GVS: What is what's the value of the Paris accord?

CB: Well, what the Paris accord was all about was each country making a commitment, a plan of what they would do to achieve reductions and then working together and holding each other accountable. Signing back up says the United States is prepared to put in place programs that achieve measurable sustainable pollution, climate pollution reductions, we can do this this is not impossible for the United States. In part because of President Obama did his part because what the private sector has done in the last four years while President Trump has turned away from climate change, and in part because what states have done, you have more than two dozen states now that have clean energy standards that will mean reductions in carbon pollution. And so when we look at all of those activities, plus what President Elect Biden is committing to, we can meet our targets, we can be an important part of helping to lead the world. But it's so important for your listeners to just remember, climate change, or like a lot of other pollutants is a global phenomenon. It doesn't matter where the pollution comes from, and you need to address the immediate impacts and whether that's asthma, respiratory illnesses. But once it's up in the climate, it becomes a sort of a global problem. So all of us doing our part is very important. And the United States back at the table, in a thoughtful way with this domestic agenda will make a huge difference.
GVS: How do you answer the question is that if you have a lesser developed country, look at the United States, and the United States now, with lots of rules and regulations include environments where they say, “well, sure, you've already ruined the environment. I've done all these things, but we want to develop now.” And if we have to comply with some of these agreements, it's our economic ability to move forward?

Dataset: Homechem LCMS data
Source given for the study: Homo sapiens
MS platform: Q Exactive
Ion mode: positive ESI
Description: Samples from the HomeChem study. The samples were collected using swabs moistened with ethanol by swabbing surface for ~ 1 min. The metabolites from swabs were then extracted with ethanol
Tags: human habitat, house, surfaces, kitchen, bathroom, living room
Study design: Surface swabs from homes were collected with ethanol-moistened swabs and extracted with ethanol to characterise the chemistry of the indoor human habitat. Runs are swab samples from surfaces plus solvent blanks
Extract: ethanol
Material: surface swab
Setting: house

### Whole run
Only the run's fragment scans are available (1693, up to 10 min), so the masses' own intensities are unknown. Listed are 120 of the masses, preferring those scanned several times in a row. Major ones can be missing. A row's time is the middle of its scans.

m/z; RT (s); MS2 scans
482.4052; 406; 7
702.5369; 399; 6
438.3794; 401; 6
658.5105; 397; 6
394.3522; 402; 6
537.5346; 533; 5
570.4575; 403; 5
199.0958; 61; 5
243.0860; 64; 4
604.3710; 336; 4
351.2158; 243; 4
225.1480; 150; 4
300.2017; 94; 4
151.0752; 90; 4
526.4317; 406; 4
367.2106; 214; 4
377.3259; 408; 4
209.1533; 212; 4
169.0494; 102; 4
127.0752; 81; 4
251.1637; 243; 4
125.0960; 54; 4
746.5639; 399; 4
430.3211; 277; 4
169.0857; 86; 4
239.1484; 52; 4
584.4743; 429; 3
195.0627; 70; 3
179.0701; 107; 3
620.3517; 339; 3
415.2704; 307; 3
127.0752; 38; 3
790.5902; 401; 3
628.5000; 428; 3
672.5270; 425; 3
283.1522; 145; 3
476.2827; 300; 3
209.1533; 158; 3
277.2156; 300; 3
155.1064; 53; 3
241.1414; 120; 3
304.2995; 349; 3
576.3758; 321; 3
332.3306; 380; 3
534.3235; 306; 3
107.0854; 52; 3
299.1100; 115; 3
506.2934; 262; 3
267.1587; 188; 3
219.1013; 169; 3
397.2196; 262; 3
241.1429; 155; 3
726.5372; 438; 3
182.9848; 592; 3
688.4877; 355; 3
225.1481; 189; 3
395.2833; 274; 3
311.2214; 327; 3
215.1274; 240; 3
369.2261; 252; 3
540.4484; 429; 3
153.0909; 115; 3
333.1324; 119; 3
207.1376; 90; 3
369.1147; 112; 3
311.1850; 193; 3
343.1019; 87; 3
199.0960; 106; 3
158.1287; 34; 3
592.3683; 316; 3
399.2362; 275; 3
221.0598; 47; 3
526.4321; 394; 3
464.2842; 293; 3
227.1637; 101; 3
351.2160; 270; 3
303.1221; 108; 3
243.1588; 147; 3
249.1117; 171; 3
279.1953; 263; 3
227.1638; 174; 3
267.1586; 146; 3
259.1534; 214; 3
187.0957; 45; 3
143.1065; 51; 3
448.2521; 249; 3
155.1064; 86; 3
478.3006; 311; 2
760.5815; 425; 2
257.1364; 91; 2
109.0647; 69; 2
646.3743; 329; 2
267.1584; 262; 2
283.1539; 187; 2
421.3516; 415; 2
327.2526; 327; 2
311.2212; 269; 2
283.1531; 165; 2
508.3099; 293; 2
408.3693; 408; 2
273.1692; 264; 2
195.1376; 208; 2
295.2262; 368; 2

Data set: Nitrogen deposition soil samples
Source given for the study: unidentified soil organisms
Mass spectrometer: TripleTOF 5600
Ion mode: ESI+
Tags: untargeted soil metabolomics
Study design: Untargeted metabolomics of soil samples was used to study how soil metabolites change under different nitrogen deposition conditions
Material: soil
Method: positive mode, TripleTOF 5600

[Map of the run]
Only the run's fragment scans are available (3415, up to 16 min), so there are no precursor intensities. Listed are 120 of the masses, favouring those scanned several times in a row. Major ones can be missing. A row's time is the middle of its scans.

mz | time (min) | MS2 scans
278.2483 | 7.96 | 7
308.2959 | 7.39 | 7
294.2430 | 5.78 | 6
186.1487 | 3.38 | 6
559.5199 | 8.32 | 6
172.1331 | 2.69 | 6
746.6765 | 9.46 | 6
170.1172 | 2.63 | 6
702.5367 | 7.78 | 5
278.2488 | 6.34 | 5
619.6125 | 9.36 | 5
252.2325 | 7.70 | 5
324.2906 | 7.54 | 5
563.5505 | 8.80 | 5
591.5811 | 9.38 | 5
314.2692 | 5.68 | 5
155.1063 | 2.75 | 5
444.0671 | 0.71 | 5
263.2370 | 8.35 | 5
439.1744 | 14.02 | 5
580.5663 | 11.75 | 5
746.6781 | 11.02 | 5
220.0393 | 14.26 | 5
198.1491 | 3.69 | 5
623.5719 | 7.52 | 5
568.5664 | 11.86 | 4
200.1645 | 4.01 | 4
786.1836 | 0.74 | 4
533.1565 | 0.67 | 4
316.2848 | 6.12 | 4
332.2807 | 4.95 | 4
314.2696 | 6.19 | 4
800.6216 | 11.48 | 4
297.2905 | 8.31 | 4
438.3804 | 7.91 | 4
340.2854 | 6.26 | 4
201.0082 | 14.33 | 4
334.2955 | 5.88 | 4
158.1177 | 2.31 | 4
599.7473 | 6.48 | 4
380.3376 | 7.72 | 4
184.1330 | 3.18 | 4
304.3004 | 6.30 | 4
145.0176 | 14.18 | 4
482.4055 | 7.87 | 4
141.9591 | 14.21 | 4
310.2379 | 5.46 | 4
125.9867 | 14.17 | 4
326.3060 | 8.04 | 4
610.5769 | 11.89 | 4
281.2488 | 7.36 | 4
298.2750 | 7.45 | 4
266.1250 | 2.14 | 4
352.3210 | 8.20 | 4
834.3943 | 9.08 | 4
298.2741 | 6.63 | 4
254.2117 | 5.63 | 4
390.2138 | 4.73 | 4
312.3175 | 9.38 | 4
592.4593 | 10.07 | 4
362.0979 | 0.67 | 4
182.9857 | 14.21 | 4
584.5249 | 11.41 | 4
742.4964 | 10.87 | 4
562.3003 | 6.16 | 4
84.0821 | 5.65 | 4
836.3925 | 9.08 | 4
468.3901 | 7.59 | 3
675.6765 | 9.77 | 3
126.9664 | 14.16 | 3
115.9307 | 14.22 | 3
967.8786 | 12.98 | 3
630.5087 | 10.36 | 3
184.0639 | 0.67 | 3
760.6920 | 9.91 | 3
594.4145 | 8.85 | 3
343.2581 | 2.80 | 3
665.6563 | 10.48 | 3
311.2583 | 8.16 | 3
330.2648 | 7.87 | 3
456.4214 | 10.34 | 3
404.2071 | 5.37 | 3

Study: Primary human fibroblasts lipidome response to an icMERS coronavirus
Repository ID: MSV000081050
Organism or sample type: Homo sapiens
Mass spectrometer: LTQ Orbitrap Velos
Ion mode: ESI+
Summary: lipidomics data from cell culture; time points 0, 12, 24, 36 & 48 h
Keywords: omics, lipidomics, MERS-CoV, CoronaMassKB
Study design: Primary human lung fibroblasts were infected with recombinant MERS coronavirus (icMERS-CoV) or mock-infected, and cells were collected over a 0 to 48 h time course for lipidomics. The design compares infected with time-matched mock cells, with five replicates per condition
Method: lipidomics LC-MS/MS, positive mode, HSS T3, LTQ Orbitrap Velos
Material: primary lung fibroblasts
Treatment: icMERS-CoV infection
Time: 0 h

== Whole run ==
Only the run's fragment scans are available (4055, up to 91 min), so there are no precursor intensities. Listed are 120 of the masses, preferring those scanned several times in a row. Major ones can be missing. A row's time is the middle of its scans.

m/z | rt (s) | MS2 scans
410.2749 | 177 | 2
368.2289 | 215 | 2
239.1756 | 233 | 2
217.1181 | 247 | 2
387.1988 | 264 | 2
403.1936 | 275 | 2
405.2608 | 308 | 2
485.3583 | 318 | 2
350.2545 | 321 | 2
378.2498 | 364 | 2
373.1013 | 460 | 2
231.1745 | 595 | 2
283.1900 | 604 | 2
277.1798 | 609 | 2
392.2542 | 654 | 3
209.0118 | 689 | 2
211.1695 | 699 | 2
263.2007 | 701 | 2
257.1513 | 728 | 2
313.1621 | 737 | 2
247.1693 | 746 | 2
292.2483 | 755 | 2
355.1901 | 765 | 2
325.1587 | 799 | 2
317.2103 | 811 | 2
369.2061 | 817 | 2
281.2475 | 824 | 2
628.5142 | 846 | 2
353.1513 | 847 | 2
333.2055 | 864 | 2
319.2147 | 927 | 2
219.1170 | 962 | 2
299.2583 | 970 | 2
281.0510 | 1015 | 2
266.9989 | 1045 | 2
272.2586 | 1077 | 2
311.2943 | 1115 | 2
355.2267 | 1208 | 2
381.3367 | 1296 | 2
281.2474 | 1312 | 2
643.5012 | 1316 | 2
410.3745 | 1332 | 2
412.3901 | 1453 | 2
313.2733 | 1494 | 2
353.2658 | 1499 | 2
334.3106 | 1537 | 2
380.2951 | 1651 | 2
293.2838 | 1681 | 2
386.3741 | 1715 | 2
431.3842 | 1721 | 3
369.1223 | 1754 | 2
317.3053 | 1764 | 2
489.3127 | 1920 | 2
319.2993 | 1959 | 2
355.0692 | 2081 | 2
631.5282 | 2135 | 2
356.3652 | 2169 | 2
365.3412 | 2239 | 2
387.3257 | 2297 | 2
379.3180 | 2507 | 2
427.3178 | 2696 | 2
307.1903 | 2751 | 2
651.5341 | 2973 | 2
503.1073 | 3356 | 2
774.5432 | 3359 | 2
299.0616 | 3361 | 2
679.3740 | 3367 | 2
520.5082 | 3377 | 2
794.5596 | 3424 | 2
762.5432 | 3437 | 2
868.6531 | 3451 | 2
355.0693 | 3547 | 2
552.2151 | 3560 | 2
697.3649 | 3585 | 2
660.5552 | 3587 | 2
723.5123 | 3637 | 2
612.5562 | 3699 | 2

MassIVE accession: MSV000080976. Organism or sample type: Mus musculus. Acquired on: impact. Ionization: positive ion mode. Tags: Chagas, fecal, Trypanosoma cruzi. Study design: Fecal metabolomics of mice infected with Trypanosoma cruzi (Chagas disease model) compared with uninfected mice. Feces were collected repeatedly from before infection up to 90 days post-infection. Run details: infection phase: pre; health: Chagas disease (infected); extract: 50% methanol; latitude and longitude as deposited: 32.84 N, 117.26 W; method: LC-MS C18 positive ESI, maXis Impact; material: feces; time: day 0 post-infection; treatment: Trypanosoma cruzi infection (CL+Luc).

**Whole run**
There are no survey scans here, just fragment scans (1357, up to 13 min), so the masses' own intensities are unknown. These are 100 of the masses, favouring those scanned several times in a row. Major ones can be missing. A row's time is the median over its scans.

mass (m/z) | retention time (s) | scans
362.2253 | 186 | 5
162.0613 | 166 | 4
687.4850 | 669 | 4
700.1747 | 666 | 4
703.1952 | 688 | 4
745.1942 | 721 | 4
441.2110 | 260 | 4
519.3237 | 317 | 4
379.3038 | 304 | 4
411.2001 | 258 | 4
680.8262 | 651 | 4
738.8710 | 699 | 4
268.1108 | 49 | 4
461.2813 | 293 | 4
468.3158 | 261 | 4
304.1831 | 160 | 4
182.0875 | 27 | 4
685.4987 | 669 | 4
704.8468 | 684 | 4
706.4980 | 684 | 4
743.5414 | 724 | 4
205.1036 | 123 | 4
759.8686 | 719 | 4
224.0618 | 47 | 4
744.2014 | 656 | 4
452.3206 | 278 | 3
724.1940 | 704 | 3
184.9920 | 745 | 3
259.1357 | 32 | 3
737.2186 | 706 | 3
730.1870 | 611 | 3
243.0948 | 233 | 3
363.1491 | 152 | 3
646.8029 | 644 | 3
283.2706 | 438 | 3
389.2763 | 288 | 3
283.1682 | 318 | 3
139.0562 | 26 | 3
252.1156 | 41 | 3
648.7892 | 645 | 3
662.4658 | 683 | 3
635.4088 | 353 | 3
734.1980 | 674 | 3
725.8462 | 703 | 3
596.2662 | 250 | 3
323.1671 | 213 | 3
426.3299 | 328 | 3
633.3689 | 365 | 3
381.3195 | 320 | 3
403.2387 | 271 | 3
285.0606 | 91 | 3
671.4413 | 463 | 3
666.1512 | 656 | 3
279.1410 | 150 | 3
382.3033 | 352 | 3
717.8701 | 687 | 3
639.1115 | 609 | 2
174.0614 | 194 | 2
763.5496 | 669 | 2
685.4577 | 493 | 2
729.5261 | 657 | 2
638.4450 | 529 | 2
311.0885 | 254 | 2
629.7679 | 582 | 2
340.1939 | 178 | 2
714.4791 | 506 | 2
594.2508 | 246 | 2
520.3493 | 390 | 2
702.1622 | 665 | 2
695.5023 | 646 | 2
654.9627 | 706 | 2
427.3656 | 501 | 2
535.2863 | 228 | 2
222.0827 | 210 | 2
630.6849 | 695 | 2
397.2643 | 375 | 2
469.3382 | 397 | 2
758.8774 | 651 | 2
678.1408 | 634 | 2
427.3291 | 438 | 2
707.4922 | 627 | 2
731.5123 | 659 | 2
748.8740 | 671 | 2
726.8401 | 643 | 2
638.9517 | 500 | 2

CB: That's a fair question. It's a fair discussion. It's one that happens in these international forums. What Paris is about is each country to the best of their ability. So it recognizes that countries aren't identical, and that countries histories are different.
GVS: How do you make a decision when it's an environment versus the economy? What sort of basis?

CB: Well, I don't think you have to make that decision. In fact, I would suggest that a cleaner environment gets you better economy and a better economy allows you to invest in a cleaner economy. We saw in President Obama's first term, the Recovery Act, it had the greatest the largest investment in clean energy in the history of the United States. And what we did is we were able to really say certain decisions today they create more jobs than any other part of the for the electric generating industry. And they're at price parity. Another world you can buy electricity that comes from wind and solar at the same price that it comes from fossil fuels. So I think we've seen, yes, we've heard this argument before that sometimes it is a choice, but the evidence you look back if you effect the evidence tells a very different story. It says there isn't a choice. And in fact, they work together.
GVS: Is it too late?

CB: You know what? I'm an optimist. I'm not a pessimist. I don't believe it's too late. It is more natural Because we have waited too, so long But it is not too late. I have absolutely Confidence in American leadership and American innovation and American engineering And if we set the targets, I have no doubt that we will find the solutions and we will find them faster and more cheaply. And that is a good COVID example what just happened on all of the vaccine work, right? We people put their minds to it and COVID We're going to see I guess, maybe before the end of the year the first vaccines, we can do the same thing on climate change.
GVS: Thank you very much for joining me.

CB: Thank you.

After four years …
of President Trump’s …
“America First” policy …
President-elect Joe Biden …
says his administration …
will reassert …
America’s historic role …
as a global leader.

VOA United Nations correspondent …
Margaret Besheer (Buh-sheer) ...
reports on the high expectations …
that the United States …
will re-engage …
at the world body.